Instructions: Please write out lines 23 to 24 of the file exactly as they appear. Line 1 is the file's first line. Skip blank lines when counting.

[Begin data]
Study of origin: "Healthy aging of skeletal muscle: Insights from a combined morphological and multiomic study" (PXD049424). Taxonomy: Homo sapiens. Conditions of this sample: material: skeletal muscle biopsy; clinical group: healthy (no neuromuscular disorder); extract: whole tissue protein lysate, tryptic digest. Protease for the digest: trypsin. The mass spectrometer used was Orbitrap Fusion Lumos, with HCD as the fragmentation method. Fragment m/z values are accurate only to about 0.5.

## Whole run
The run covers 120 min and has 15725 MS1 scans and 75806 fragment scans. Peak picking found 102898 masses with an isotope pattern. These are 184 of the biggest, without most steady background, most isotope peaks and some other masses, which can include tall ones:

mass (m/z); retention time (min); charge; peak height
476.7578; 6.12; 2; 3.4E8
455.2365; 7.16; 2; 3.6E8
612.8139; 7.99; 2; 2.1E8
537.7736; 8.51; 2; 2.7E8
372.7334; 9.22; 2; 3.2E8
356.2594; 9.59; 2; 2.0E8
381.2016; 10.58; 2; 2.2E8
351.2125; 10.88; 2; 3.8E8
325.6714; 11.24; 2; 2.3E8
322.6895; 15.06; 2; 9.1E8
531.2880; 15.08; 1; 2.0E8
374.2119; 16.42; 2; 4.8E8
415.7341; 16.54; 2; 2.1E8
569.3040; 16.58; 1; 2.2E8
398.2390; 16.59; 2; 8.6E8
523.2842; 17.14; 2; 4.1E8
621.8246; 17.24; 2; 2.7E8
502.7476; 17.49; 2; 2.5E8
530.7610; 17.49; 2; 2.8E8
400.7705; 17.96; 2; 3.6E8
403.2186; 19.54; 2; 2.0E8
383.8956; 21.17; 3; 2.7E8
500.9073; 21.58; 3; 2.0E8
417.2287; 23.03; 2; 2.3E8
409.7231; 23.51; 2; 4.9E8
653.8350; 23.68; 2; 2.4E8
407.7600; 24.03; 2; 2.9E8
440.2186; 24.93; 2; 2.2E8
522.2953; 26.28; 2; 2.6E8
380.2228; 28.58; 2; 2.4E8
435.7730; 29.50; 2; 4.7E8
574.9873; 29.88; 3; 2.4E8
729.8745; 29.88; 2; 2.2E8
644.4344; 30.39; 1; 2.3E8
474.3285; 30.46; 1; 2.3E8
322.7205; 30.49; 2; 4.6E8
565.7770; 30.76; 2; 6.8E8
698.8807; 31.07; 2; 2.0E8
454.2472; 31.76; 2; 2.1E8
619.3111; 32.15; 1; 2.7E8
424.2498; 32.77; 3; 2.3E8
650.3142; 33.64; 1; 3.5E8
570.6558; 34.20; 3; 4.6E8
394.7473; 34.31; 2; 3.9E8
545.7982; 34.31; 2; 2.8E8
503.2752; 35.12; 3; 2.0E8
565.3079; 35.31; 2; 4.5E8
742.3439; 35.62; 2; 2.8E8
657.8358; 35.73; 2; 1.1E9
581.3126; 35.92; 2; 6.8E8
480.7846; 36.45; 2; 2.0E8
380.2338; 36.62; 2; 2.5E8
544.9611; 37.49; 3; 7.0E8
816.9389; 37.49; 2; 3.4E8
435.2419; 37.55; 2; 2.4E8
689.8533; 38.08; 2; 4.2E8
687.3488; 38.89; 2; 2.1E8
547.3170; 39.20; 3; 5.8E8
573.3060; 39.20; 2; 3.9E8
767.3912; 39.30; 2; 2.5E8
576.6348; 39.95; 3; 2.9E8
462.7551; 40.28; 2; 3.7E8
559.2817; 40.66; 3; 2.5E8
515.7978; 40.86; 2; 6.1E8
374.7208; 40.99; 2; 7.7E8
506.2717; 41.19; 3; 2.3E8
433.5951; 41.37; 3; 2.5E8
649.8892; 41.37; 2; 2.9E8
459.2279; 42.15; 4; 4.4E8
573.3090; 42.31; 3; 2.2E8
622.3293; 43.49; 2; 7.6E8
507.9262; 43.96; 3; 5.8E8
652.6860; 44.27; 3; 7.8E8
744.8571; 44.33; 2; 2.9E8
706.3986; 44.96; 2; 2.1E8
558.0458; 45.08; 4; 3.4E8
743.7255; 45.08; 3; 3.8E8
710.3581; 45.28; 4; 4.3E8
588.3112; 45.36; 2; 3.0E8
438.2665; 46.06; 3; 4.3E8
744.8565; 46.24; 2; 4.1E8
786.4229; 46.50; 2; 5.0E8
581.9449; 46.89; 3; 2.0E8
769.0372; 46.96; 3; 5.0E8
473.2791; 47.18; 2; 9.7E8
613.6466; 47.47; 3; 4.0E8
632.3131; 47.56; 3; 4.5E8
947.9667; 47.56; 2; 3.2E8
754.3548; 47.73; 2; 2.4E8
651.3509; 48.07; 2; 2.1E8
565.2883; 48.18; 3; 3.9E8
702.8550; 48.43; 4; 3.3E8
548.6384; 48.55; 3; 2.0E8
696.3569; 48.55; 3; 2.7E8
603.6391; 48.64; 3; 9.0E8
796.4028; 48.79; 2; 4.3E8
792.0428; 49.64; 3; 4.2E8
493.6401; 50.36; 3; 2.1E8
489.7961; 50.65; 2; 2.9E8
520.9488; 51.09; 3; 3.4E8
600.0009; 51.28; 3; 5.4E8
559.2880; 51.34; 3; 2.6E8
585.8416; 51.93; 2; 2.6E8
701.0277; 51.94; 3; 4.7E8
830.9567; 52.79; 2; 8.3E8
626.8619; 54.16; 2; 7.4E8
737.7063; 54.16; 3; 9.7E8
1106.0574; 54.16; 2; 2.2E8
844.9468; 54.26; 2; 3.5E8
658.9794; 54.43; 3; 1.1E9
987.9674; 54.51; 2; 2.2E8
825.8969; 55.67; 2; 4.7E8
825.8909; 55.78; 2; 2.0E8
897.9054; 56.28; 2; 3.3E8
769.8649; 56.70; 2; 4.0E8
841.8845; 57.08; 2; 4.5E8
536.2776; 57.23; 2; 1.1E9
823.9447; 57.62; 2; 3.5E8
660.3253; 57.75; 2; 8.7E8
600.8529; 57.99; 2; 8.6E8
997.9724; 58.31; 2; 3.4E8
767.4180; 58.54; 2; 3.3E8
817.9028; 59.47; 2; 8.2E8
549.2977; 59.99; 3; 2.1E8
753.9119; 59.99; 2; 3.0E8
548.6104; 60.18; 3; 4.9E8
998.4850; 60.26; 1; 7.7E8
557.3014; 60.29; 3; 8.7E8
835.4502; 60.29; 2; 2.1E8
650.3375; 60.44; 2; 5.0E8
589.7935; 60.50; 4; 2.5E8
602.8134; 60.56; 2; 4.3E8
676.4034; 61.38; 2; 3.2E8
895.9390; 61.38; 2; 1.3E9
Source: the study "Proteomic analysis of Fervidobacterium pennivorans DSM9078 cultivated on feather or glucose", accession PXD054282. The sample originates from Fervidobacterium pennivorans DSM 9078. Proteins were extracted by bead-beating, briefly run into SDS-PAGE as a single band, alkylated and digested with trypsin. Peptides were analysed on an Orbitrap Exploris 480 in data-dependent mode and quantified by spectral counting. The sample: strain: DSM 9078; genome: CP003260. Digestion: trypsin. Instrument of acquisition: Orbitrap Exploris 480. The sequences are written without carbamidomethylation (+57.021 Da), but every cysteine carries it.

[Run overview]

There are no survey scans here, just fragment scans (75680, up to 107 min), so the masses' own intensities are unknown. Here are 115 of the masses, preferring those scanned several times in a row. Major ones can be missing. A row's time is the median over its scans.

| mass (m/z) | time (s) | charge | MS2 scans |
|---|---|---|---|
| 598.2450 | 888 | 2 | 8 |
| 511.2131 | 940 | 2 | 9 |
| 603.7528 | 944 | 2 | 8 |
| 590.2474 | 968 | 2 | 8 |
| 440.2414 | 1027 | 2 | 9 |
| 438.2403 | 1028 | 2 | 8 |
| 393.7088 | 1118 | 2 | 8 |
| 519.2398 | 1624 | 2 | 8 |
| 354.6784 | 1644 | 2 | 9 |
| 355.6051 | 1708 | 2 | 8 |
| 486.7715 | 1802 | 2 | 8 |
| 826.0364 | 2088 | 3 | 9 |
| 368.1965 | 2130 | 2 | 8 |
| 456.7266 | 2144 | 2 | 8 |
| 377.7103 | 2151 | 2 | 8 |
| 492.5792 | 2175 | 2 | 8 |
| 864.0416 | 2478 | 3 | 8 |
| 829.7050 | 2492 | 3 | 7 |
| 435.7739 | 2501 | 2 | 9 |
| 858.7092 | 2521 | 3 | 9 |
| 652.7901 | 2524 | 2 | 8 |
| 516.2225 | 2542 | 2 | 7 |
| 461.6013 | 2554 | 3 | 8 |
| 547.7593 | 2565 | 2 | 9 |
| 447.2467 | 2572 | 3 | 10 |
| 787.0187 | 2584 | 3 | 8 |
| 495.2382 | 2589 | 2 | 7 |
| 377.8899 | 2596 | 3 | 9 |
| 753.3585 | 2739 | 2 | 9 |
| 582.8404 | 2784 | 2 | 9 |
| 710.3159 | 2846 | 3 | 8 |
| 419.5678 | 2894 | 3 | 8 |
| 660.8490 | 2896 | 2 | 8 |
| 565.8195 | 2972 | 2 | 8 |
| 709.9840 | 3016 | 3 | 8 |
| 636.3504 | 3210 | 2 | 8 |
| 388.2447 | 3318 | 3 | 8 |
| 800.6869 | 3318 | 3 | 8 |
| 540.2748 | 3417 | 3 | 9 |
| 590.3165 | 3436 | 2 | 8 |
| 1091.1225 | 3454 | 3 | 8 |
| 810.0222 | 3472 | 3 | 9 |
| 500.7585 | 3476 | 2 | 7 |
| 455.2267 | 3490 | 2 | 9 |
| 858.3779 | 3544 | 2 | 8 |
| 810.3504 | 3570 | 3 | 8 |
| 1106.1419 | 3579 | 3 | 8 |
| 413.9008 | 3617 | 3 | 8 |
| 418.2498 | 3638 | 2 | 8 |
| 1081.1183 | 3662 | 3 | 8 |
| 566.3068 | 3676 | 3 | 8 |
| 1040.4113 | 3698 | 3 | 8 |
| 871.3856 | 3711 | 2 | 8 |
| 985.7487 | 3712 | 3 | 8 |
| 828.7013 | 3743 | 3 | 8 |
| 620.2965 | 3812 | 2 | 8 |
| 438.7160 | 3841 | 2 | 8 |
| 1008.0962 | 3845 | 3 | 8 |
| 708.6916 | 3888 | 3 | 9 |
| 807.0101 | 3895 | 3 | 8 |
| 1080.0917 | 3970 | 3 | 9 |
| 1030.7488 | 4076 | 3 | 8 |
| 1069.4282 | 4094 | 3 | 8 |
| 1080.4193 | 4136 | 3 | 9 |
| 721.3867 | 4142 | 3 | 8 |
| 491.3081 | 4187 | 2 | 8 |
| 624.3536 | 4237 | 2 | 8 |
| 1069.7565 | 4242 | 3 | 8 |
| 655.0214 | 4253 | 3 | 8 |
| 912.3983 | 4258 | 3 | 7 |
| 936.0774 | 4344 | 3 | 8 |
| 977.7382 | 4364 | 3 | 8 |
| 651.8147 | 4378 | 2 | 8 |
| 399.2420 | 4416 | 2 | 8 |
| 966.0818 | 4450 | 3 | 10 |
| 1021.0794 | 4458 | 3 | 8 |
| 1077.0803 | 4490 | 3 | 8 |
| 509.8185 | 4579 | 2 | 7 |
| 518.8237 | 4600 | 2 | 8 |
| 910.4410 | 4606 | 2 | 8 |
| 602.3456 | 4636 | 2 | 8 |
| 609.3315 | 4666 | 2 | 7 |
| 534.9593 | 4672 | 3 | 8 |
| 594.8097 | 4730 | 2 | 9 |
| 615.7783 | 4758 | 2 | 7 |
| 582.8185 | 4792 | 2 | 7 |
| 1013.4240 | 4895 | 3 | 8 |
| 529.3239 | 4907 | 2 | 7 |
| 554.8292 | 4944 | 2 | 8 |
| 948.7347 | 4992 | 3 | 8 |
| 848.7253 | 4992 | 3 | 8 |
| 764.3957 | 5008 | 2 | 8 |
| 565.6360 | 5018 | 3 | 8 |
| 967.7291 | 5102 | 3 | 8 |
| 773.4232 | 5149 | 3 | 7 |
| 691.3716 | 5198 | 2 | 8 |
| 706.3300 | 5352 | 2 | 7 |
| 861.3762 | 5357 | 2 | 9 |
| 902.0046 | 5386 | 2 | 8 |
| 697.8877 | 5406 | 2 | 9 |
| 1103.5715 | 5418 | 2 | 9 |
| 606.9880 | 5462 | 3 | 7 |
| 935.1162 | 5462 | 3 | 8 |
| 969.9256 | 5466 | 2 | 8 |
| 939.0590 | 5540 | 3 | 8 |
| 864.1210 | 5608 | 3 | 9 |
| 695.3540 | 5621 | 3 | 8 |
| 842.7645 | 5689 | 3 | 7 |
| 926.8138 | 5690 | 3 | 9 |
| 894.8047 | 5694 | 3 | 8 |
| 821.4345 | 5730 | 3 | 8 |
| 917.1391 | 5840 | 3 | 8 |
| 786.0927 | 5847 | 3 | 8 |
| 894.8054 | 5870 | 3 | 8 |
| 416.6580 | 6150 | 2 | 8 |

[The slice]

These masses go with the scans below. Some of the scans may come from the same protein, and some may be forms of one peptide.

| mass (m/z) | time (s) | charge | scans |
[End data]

530.7610; 17.49; 2; 2.8E8
400.7705; 17.96; 2; 3.6E8